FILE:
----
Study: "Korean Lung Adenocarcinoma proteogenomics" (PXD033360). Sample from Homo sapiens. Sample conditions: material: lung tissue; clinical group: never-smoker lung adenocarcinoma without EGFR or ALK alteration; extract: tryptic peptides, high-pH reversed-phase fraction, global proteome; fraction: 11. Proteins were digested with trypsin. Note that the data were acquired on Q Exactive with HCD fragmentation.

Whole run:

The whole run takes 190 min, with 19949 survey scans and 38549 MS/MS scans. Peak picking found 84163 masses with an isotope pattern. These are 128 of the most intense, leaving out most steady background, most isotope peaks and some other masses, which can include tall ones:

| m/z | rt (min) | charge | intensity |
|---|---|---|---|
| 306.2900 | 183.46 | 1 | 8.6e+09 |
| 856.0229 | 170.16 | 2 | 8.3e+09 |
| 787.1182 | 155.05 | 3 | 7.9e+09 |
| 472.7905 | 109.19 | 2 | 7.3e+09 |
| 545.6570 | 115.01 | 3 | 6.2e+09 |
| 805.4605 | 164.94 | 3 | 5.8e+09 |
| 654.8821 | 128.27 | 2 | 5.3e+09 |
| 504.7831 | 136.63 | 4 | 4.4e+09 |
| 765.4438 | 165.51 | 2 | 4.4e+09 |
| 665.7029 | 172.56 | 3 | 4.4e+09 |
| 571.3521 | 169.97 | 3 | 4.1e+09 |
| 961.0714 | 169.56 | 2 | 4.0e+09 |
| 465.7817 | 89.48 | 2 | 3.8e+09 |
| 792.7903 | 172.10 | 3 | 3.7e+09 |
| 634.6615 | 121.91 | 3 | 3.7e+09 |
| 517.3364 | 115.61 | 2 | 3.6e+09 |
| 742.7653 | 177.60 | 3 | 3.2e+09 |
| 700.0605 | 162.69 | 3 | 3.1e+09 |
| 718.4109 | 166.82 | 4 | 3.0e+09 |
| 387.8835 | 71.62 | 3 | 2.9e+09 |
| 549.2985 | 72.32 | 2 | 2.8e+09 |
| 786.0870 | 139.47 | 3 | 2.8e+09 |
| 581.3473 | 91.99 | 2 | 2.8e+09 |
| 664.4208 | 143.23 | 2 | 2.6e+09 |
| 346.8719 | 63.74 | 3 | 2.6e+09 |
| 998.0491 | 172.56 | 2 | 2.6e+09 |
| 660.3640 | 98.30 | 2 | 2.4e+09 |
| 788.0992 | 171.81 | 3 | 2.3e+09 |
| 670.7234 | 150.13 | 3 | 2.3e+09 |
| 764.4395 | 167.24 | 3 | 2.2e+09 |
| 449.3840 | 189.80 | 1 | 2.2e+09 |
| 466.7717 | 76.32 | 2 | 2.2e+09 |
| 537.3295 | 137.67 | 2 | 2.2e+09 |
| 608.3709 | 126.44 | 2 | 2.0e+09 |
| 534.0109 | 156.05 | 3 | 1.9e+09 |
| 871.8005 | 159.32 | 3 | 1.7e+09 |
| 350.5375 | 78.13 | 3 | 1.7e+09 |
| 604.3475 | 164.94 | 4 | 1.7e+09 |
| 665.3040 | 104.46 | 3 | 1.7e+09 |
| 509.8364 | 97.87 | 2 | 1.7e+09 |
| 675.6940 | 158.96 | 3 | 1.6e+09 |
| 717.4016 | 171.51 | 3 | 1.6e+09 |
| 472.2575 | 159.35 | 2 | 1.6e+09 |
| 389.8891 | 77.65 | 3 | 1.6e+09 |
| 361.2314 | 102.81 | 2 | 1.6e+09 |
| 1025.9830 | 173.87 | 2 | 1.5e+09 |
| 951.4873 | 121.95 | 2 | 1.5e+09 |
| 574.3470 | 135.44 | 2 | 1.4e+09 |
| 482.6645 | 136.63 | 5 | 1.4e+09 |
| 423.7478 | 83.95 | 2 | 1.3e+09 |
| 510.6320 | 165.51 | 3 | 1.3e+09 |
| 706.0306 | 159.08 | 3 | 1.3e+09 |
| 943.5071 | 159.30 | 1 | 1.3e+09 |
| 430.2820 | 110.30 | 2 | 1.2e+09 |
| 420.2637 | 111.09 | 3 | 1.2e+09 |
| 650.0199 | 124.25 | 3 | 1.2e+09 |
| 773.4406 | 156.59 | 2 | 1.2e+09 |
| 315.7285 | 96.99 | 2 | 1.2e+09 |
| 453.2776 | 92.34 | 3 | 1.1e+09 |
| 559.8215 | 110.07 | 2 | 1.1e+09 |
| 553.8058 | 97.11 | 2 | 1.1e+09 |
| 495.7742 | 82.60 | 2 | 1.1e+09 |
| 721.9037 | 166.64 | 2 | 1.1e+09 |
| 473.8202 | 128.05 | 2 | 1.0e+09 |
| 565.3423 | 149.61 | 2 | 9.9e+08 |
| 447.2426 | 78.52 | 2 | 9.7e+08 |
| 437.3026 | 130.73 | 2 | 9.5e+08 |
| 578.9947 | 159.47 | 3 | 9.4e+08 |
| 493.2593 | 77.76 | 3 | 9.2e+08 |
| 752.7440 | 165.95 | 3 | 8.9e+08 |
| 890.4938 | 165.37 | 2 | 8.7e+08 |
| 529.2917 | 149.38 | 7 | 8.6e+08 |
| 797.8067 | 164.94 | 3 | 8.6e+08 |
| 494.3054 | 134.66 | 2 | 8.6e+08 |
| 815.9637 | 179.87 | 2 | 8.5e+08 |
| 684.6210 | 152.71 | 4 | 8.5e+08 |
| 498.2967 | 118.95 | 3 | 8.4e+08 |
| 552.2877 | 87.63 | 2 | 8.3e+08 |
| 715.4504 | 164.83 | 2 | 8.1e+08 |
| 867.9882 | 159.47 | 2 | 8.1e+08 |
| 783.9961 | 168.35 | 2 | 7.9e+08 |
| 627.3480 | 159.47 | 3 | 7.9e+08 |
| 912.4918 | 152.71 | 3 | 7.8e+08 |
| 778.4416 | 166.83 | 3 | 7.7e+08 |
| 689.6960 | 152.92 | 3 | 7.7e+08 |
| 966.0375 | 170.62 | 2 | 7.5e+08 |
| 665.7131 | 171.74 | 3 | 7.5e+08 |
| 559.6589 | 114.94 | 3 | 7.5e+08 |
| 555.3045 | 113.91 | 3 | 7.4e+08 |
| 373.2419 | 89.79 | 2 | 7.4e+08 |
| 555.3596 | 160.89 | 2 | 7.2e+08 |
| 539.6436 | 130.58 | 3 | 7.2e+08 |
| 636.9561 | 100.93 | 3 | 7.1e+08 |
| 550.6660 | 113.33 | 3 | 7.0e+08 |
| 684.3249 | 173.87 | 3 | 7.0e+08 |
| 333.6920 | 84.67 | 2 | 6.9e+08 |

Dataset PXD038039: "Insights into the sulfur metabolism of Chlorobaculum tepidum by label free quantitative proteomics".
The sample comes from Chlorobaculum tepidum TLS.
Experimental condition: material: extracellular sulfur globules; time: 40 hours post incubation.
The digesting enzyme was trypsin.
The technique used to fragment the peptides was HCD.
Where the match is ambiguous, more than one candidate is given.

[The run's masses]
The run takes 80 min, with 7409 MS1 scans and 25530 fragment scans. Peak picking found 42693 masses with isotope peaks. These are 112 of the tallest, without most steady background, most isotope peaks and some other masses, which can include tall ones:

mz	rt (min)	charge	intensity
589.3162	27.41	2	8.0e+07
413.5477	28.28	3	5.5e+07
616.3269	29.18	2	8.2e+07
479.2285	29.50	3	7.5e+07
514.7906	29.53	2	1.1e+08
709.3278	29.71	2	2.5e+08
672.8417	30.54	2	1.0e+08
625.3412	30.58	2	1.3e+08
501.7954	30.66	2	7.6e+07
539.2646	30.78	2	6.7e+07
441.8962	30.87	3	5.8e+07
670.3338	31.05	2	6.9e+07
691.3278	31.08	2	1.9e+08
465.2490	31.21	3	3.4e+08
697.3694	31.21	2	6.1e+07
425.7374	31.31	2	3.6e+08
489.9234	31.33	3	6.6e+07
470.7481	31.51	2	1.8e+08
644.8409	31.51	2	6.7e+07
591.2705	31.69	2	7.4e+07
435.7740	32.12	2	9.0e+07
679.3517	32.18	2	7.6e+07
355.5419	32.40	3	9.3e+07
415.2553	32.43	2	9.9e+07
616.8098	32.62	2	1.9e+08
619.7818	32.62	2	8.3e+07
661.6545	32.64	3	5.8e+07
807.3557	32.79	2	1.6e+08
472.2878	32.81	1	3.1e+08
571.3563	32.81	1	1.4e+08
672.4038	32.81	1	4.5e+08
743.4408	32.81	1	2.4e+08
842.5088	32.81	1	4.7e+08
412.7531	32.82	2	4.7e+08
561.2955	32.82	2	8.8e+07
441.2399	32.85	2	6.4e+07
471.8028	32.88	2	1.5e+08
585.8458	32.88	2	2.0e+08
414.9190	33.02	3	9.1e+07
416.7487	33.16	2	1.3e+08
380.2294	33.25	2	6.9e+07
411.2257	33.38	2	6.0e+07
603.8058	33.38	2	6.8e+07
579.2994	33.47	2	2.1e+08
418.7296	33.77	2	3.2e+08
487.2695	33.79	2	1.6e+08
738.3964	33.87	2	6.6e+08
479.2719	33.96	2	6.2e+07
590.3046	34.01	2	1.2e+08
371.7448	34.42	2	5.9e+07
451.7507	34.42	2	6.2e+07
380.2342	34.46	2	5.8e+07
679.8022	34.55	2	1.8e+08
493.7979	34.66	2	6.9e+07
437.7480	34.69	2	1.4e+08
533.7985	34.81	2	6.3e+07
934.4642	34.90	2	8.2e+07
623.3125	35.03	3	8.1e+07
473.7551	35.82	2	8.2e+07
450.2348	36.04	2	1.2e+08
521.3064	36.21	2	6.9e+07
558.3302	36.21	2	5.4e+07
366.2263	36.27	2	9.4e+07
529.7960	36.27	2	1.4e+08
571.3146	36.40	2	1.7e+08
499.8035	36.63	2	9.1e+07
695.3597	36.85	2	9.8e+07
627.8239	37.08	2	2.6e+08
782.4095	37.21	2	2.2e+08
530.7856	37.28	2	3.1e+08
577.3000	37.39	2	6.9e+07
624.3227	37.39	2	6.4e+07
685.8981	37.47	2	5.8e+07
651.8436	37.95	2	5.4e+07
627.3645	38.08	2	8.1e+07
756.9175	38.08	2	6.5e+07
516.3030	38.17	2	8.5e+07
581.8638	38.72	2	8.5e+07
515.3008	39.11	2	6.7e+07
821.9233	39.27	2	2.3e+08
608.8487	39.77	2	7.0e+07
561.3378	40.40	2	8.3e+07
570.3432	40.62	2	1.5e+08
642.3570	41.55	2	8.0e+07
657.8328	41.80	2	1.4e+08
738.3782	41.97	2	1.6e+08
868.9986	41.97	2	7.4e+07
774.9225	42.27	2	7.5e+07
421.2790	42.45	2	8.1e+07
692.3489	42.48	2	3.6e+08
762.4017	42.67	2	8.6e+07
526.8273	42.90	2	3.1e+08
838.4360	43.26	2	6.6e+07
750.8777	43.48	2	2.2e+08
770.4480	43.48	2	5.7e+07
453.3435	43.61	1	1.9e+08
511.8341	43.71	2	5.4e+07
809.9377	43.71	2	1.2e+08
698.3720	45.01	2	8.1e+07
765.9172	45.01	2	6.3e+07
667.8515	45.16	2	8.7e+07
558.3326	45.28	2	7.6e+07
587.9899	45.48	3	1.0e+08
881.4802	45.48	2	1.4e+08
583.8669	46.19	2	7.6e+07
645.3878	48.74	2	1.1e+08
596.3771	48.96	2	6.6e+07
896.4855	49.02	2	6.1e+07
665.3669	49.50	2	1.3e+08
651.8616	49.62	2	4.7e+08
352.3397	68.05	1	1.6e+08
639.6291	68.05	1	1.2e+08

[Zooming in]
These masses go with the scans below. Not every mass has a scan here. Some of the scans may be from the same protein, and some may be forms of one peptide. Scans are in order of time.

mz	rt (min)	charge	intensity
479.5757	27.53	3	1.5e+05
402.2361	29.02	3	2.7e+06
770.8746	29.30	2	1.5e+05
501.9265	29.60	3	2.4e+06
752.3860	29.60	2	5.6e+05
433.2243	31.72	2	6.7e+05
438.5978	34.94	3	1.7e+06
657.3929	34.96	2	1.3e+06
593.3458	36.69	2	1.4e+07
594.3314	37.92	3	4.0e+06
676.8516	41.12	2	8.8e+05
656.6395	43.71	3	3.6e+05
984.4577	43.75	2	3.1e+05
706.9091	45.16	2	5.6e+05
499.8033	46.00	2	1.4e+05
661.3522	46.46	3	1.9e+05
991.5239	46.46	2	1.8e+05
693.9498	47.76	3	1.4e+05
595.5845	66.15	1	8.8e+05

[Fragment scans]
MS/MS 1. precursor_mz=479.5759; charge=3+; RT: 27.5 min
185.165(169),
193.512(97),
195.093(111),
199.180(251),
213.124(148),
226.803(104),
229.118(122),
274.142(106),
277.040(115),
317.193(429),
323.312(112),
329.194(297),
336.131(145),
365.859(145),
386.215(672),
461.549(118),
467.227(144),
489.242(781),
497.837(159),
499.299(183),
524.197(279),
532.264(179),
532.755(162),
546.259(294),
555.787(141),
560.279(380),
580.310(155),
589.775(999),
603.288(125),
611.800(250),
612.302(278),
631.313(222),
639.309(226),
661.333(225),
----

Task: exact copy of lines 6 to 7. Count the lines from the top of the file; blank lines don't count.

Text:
| 306.2900 | 183.46 | 1 | 8.6e+09 |
| 856.0229 | 170.16 | 2 | 8.3e+09 |